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Google to offer fast Internet broadband

Amy Scott Feb 10, 2010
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Google to offer fast Internet broadband

Amy Scott Feb 10, 2010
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TEXT OF STORY

Kai Ryssdal: Google CEO Eric Schmidt had an op-ed in the Washington Post today. He says we’re not innovating enough in this country. Of course, his company’s innovations, or what Google’s been able to do with other people’s innovations, have put it right at the center of almost every part of our Internet experience. From the videos we watch to the e-mails we send and, obviously, to the search engine we use to look stuff up.

So maybe it was just a matter of time before Google got into the ISP business. That is, Internet Service Provider. Marketplace’s Amy Scott reports.


AMY SCOTT: In a blog post on its Web site, Google sketched out its plan to deliver Internet access to as many as half-a-million homes.

Google says it would be 100 times faster than what most people have today. Fast enough to download a full-length, high-definition movie in less than five minutes.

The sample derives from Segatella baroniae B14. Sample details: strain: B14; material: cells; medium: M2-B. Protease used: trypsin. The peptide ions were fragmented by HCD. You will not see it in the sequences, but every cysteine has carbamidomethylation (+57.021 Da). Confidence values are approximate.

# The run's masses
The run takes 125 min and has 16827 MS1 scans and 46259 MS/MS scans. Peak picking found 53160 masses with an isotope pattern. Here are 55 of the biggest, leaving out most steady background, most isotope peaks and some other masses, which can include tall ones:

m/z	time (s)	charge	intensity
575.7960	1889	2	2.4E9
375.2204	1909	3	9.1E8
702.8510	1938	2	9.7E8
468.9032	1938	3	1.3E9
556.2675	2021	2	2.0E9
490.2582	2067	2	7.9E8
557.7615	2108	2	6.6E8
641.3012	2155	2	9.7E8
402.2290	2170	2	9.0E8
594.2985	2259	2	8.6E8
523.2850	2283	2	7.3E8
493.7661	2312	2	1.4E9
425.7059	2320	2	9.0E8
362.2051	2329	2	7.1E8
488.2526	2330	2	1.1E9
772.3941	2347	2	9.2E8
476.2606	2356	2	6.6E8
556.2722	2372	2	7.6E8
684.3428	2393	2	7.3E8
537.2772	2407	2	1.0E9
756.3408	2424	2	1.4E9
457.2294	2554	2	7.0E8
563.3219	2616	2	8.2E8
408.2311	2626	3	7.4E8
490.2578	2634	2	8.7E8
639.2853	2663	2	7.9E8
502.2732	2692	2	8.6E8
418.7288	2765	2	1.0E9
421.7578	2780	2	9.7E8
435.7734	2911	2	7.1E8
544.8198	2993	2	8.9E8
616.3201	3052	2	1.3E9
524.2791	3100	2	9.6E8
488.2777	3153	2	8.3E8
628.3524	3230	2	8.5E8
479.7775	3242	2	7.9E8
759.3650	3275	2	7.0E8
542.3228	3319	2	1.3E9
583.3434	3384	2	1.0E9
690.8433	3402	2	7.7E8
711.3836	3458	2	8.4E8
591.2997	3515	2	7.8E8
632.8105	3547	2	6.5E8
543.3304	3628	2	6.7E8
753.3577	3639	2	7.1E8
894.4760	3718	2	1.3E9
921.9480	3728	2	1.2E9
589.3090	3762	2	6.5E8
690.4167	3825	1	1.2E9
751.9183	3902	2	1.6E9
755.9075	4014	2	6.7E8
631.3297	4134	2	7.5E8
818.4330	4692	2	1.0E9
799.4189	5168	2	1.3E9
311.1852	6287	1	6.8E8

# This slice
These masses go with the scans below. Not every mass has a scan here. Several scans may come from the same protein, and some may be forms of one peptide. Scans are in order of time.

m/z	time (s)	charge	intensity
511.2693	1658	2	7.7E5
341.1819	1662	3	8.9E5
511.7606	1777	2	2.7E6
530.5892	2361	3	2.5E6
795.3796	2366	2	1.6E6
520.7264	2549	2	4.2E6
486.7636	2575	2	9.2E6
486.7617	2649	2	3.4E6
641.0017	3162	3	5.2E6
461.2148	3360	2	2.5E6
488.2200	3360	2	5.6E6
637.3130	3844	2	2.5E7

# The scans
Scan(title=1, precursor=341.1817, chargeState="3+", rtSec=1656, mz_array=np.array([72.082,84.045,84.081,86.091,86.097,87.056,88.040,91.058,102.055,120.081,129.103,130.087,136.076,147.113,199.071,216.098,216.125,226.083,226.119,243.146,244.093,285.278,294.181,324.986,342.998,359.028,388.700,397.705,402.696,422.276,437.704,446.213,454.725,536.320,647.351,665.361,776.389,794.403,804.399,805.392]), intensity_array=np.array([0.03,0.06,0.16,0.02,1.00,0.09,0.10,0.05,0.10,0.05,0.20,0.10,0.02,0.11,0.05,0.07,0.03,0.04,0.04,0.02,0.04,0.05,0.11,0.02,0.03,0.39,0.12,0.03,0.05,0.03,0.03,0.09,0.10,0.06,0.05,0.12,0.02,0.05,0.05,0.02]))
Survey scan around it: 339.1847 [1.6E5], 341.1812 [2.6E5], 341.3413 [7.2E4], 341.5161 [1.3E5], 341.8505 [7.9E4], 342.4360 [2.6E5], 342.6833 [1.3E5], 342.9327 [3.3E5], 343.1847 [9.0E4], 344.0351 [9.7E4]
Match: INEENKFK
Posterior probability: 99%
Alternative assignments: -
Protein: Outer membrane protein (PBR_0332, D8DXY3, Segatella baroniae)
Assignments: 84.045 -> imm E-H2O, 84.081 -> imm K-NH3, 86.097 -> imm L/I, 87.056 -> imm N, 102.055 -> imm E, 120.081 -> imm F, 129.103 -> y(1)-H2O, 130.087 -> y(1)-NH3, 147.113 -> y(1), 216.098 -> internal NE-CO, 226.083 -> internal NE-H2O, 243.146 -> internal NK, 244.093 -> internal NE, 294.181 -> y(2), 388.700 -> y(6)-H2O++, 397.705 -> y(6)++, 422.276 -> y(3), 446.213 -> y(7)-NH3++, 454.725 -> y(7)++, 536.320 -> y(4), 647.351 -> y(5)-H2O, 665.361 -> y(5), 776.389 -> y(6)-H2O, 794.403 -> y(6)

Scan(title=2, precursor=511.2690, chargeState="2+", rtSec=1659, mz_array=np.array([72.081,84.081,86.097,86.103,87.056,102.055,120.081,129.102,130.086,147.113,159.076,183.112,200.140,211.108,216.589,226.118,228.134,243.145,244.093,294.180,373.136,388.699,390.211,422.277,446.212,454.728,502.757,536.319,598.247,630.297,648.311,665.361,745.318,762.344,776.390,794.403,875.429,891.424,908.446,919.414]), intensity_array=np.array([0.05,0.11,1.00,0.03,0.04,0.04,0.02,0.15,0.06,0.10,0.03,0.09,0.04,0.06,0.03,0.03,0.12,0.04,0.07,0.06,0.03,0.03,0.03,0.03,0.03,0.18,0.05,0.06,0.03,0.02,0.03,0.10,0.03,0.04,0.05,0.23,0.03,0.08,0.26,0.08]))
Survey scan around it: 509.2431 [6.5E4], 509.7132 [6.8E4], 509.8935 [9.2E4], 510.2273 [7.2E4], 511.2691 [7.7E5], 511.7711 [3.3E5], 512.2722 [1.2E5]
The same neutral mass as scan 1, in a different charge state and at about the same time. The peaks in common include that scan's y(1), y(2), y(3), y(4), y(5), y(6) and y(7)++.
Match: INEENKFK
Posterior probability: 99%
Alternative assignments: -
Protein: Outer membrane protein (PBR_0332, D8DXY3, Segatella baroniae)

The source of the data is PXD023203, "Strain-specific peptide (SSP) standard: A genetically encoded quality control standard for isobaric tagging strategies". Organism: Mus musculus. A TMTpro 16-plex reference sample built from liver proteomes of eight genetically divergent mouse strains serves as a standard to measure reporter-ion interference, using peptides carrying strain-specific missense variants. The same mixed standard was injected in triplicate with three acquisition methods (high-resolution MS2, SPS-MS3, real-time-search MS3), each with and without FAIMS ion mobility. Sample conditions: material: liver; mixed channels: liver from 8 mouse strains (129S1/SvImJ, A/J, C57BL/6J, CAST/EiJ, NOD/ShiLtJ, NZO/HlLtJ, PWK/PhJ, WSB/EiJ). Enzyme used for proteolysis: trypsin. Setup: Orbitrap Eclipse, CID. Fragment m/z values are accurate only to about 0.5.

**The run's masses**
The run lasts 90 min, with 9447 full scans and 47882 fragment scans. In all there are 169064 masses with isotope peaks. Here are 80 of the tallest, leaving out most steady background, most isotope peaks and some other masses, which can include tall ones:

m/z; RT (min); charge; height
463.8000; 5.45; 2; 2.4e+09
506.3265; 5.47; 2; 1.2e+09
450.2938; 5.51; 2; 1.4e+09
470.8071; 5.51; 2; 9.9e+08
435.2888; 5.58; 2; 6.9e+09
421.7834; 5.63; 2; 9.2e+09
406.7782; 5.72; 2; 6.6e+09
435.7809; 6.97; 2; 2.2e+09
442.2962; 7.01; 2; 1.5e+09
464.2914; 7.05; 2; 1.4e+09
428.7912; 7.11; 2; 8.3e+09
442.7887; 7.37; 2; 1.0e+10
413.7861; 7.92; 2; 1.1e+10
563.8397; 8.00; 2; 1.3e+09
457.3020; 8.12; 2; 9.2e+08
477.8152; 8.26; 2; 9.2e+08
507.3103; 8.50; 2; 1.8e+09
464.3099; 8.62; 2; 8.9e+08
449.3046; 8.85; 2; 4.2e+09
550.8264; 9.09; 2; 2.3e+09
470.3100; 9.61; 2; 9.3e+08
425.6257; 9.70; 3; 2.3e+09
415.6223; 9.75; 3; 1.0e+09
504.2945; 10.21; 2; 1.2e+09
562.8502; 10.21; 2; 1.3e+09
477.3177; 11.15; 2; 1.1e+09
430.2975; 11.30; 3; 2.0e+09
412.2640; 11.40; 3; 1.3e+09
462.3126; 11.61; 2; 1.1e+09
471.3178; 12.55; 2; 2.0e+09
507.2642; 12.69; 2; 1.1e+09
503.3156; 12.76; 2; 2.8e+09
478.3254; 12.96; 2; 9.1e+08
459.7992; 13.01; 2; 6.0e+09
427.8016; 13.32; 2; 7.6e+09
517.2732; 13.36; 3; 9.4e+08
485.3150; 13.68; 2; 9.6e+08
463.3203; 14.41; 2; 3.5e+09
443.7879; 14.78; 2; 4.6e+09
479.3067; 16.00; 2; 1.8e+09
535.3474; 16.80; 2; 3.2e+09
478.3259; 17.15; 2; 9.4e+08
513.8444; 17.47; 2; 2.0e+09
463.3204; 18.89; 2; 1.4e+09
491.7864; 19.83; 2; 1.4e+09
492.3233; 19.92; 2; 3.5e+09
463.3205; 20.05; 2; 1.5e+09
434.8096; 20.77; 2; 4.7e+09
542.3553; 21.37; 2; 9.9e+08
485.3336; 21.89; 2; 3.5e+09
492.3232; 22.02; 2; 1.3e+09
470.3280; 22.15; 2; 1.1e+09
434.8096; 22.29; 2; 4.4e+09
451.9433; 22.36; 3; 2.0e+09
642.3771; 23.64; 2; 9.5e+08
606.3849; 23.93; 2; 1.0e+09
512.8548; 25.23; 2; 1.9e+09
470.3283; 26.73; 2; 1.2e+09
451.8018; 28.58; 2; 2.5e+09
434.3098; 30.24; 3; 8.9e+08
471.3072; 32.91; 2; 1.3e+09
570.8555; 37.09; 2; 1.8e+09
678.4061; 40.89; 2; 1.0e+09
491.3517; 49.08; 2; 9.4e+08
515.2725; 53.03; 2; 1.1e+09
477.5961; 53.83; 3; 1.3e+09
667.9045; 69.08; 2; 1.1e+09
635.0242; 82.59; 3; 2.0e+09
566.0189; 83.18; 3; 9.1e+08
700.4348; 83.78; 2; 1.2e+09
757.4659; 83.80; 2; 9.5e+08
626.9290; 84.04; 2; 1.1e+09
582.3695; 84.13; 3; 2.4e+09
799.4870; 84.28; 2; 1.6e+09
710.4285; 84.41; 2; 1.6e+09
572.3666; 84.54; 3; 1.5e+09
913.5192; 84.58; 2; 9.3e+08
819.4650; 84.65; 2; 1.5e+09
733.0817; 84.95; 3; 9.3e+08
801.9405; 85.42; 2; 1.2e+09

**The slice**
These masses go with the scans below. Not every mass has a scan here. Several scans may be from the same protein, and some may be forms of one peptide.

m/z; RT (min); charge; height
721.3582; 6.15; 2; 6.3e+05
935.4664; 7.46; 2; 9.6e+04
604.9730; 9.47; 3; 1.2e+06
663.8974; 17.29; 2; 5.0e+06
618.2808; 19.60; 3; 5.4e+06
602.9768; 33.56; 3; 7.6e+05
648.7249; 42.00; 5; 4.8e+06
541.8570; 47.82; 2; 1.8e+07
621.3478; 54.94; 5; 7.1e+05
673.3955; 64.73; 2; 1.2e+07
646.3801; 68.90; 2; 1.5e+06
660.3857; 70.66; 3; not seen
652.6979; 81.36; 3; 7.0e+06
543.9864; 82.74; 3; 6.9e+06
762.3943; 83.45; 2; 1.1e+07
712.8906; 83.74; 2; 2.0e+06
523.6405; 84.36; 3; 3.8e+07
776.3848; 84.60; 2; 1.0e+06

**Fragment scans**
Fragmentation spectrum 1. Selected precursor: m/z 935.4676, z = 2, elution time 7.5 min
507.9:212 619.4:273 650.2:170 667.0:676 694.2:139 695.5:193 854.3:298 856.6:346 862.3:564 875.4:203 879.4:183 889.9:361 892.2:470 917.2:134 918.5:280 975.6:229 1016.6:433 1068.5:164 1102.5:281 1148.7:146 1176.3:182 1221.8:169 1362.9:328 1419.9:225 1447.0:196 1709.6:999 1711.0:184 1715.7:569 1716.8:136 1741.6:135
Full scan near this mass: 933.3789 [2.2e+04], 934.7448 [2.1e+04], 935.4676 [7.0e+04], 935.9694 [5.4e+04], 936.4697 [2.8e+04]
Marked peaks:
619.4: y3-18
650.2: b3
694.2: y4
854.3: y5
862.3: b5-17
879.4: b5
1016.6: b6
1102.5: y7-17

Doug Williams is an analyst with Forrester Research.

DOUG WILLIAMS: It will allow those things that are kind of painful to do today, it’ll make that experience much more palatable.

And maybe more competitive. Google says it will allow other service providers to use its network. But maybe not out of the goodness of its heart.

BEN SCOTT: Google makes more money when more people are on the Internet using Google products.

Ben Scott is policy director for Free Press, a non-profit public interest group.

SCOTT: I think what they’re trying to do is demonstrate that there’s a marketplace for these applications that use superfast networks, because they want to sell stuff in that market.

But other analysts question whether there is enough of a market for super speedy Internet service.

Analyst Mike Paxton with In-Stat says only a small percentage of people use the bandwidth they have now.

MIKE PAXTON: So you’re talking about 100 times faster. You’re gonna have to say, well, do we even need that much?

Others raise concerns about Google owning too many links in the Internet chain, including how it’s delivered. They say it could restrict competition and raise privacy issues. But so far it’s just an experiment on a small scale.

Right now the Federal Communications Commission is developing a National Broadband Plan. Free Press’s Ben Scott says Google could help set the bar for the kind of speed and openness regulators should be aiming for.

In New York, I’m Amy Scott for Marketplace.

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